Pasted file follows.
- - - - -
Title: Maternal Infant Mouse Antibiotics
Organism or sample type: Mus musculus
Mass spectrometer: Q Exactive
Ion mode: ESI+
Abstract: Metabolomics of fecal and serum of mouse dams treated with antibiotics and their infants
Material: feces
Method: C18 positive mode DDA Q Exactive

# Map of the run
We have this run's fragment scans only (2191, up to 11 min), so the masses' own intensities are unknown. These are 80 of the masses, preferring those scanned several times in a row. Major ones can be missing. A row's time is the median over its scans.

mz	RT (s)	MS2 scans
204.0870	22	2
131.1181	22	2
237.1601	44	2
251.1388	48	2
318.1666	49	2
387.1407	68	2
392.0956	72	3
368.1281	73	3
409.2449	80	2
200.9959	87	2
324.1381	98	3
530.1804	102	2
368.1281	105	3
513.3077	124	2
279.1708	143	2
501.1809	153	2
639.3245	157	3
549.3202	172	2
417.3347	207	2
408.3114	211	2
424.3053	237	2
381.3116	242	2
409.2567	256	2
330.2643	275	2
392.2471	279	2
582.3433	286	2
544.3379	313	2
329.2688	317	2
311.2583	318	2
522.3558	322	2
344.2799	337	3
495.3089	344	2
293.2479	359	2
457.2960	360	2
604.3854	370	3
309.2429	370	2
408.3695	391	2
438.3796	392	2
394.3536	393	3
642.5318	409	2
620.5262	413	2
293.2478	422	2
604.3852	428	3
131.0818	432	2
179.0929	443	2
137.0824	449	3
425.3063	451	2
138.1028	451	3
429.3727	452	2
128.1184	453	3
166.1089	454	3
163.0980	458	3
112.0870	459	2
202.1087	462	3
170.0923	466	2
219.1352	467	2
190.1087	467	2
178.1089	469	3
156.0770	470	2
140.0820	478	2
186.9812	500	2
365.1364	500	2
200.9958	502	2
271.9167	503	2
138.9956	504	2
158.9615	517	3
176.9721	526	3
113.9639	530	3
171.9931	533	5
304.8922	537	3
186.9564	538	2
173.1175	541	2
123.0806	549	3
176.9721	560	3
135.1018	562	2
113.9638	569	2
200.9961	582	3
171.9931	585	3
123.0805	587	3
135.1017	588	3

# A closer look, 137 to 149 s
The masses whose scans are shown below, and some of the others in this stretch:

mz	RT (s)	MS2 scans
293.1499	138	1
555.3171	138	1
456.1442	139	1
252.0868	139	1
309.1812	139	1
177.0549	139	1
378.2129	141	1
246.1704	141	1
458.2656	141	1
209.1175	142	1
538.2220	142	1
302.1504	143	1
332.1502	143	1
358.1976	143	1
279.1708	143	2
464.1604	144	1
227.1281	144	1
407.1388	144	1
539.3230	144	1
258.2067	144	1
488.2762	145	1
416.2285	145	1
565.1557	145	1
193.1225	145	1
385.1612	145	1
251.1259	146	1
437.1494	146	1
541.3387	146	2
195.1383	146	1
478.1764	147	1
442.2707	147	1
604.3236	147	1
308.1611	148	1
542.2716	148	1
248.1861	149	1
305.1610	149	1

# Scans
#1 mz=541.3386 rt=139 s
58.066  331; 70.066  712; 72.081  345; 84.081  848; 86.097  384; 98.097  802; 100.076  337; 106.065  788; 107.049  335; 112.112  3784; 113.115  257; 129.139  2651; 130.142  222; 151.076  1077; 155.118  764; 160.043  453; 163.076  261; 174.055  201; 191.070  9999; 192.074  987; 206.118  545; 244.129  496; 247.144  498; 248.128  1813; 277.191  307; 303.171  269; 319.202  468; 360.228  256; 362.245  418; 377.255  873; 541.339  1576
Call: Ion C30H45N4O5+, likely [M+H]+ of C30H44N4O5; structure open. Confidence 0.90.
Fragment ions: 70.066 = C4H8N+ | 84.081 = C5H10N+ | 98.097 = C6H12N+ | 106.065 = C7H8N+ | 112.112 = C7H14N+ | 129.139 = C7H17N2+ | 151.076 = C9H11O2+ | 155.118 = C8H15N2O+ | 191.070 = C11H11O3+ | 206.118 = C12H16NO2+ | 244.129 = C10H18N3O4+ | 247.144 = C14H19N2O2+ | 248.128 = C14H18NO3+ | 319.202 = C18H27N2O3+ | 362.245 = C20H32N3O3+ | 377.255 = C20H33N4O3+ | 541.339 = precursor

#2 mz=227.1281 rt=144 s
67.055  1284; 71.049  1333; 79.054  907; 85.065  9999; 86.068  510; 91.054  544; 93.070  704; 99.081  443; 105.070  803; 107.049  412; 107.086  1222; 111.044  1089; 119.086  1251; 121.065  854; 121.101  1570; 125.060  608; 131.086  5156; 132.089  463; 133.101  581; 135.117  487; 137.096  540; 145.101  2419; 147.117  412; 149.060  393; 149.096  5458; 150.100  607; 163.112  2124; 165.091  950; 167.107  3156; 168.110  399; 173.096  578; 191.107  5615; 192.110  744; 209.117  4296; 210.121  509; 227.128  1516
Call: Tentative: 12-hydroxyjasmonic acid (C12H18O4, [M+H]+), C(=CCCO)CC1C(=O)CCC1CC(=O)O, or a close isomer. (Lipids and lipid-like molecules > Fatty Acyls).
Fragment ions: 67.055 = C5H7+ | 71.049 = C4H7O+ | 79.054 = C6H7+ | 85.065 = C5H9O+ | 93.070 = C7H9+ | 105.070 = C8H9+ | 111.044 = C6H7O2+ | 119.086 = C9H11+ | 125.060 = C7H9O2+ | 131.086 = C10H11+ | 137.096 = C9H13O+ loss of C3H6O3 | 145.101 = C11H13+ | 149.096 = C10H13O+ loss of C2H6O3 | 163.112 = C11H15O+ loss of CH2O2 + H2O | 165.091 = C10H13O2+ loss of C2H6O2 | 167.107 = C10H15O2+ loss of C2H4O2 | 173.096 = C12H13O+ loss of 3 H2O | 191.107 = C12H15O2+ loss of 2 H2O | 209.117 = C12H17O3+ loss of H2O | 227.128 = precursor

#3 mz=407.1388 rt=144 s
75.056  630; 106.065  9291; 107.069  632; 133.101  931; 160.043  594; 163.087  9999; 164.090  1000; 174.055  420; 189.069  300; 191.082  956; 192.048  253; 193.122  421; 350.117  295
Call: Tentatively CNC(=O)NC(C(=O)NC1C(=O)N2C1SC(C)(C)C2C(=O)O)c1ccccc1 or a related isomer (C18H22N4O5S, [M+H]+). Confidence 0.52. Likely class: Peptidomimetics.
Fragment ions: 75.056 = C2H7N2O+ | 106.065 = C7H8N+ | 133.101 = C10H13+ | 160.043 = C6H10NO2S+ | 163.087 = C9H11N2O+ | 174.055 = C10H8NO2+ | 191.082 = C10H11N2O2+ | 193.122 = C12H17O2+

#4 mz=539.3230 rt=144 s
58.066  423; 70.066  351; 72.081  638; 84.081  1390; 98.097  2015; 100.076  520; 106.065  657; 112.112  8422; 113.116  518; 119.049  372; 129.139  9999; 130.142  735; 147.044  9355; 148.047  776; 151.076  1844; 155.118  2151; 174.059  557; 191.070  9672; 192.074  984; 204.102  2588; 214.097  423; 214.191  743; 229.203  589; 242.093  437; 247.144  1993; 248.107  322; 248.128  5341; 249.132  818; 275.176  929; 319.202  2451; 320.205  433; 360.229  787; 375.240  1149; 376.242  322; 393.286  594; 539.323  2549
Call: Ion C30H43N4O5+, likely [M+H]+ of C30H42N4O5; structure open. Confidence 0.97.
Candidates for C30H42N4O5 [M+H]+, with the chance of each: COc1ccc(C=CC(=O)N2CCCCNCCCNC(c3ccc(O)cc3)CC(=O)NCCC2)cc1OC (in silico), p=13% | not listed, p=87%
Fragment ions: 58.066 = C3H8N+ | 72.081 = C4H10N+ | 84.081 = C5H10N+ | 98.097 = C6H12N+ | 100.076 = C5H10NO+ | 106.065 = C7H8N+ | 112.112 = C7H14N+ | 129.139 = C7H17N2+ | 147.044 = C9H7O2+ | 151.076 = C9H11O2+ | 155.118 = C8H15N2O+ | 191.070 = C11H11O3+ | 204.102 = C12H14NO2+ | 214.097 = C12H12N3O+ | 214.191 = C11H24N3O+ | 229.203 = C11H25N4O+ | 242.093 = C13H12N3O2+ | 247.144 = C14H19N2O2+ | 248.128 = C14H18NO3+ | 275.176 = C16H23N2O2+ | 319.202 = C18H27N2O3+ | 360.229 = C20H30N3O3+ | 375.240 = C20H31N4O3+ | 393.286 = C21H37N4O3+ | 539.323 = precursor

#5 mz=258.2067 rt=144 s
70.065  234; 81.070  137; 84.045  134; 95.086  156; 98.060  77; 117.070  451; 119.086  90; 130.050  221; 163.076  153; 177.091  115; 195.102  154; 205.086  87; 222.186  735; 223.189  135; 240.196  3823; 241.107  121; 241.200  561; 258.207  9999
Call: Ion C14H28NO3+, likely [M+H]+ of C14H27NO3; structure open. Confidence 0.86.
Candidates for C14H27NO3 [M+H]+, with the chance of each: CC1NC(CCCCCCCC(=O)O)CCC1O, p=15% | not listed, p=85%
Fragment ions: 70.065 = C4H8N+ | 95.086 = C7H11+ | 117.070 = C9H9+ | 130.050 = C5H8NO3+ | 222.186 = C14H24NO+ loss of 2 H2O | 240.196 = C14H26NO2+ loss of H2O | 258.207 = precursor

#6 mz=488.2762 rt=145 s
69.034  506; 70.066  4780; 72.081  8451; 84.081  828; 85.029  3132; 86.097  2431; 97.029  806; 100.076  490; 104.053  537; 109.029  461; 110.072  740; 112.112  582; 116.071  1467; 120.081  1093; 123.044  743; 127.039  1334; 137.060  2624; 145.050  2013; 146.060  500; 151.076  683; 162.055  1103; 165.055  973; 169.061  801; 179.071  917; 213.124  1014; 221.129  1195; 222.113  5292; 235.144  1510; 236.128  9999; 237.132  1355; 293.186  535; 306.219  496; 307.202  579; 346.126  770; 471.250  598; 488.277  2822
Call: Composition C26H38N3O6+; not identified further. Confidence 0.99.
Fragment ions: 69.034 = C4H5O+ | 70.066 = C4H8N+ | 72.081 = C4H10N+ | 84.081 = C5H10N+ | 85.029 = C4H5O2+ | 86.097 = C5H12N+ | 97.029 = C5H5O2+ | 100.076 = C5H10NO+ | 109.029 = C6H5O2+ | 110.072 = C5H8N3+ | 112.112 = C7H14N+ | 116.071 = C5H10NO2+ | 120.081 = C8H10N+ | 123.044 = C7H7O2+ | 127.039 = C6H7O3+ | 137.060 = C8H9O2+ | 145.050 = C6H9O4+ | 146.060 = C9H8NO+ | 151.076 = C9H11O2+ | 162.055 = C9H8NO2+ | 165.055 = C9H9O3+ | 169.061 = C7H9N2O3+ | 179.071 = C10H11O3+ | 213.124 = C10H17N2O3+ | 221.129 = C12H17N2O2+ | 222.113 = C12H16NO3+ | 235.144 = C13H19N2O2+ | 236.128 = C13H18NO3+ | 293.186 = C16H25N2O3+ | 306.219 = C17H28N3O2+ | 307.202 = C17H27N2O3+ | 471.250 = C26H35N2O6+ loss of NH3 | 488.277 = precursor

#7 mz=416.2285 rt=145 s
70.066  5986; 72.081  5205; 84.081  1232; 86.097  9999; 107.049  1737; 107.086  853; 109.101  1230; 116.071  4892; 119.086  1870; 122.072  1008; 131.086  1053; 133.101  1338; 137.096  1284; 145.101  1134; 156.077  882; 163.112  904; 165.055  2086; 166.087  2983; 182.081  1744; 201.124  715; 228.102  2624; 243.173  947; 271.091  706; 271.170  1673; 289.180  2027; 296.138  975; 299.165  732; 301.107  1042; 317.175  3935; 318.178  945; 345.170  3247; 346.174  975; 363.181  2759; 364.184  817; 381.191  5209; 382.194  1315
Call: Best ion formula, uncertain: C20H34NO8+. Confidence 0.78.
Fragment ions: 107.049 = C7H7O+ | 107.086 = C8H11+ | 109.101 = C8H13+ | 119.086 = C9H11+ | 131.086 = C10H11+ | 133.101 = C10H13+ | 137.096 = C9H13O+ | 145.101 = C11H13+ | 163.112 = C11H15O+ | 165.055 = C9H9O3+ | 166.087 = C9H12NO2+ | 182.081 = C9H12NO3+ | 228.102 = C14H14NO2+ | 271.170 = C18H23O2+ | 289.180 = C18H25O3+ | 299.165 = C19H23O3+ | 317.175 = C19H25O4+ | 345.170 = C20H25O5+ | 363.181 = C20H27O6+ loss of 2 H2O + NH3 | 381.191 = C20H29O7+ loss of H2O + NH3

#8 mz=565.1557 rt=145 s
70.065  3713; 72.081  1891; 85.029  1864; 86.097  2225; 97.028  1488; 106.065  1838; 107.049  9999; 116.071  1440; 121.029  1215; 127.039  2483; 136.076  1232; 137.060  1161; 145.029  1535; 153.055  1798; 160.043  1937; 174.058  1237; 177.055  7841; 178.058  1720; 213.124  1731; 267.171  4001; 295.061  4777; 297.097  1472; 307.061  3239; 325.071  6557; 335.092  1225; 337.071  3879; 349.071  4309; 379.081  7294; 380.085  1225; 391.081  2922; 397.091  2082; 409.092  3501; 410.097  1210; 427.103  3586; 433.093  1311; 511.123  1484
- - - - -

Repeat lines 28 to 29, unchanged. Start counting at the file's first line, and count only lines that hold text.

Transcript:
549.3202	172	2
417.3347	207	2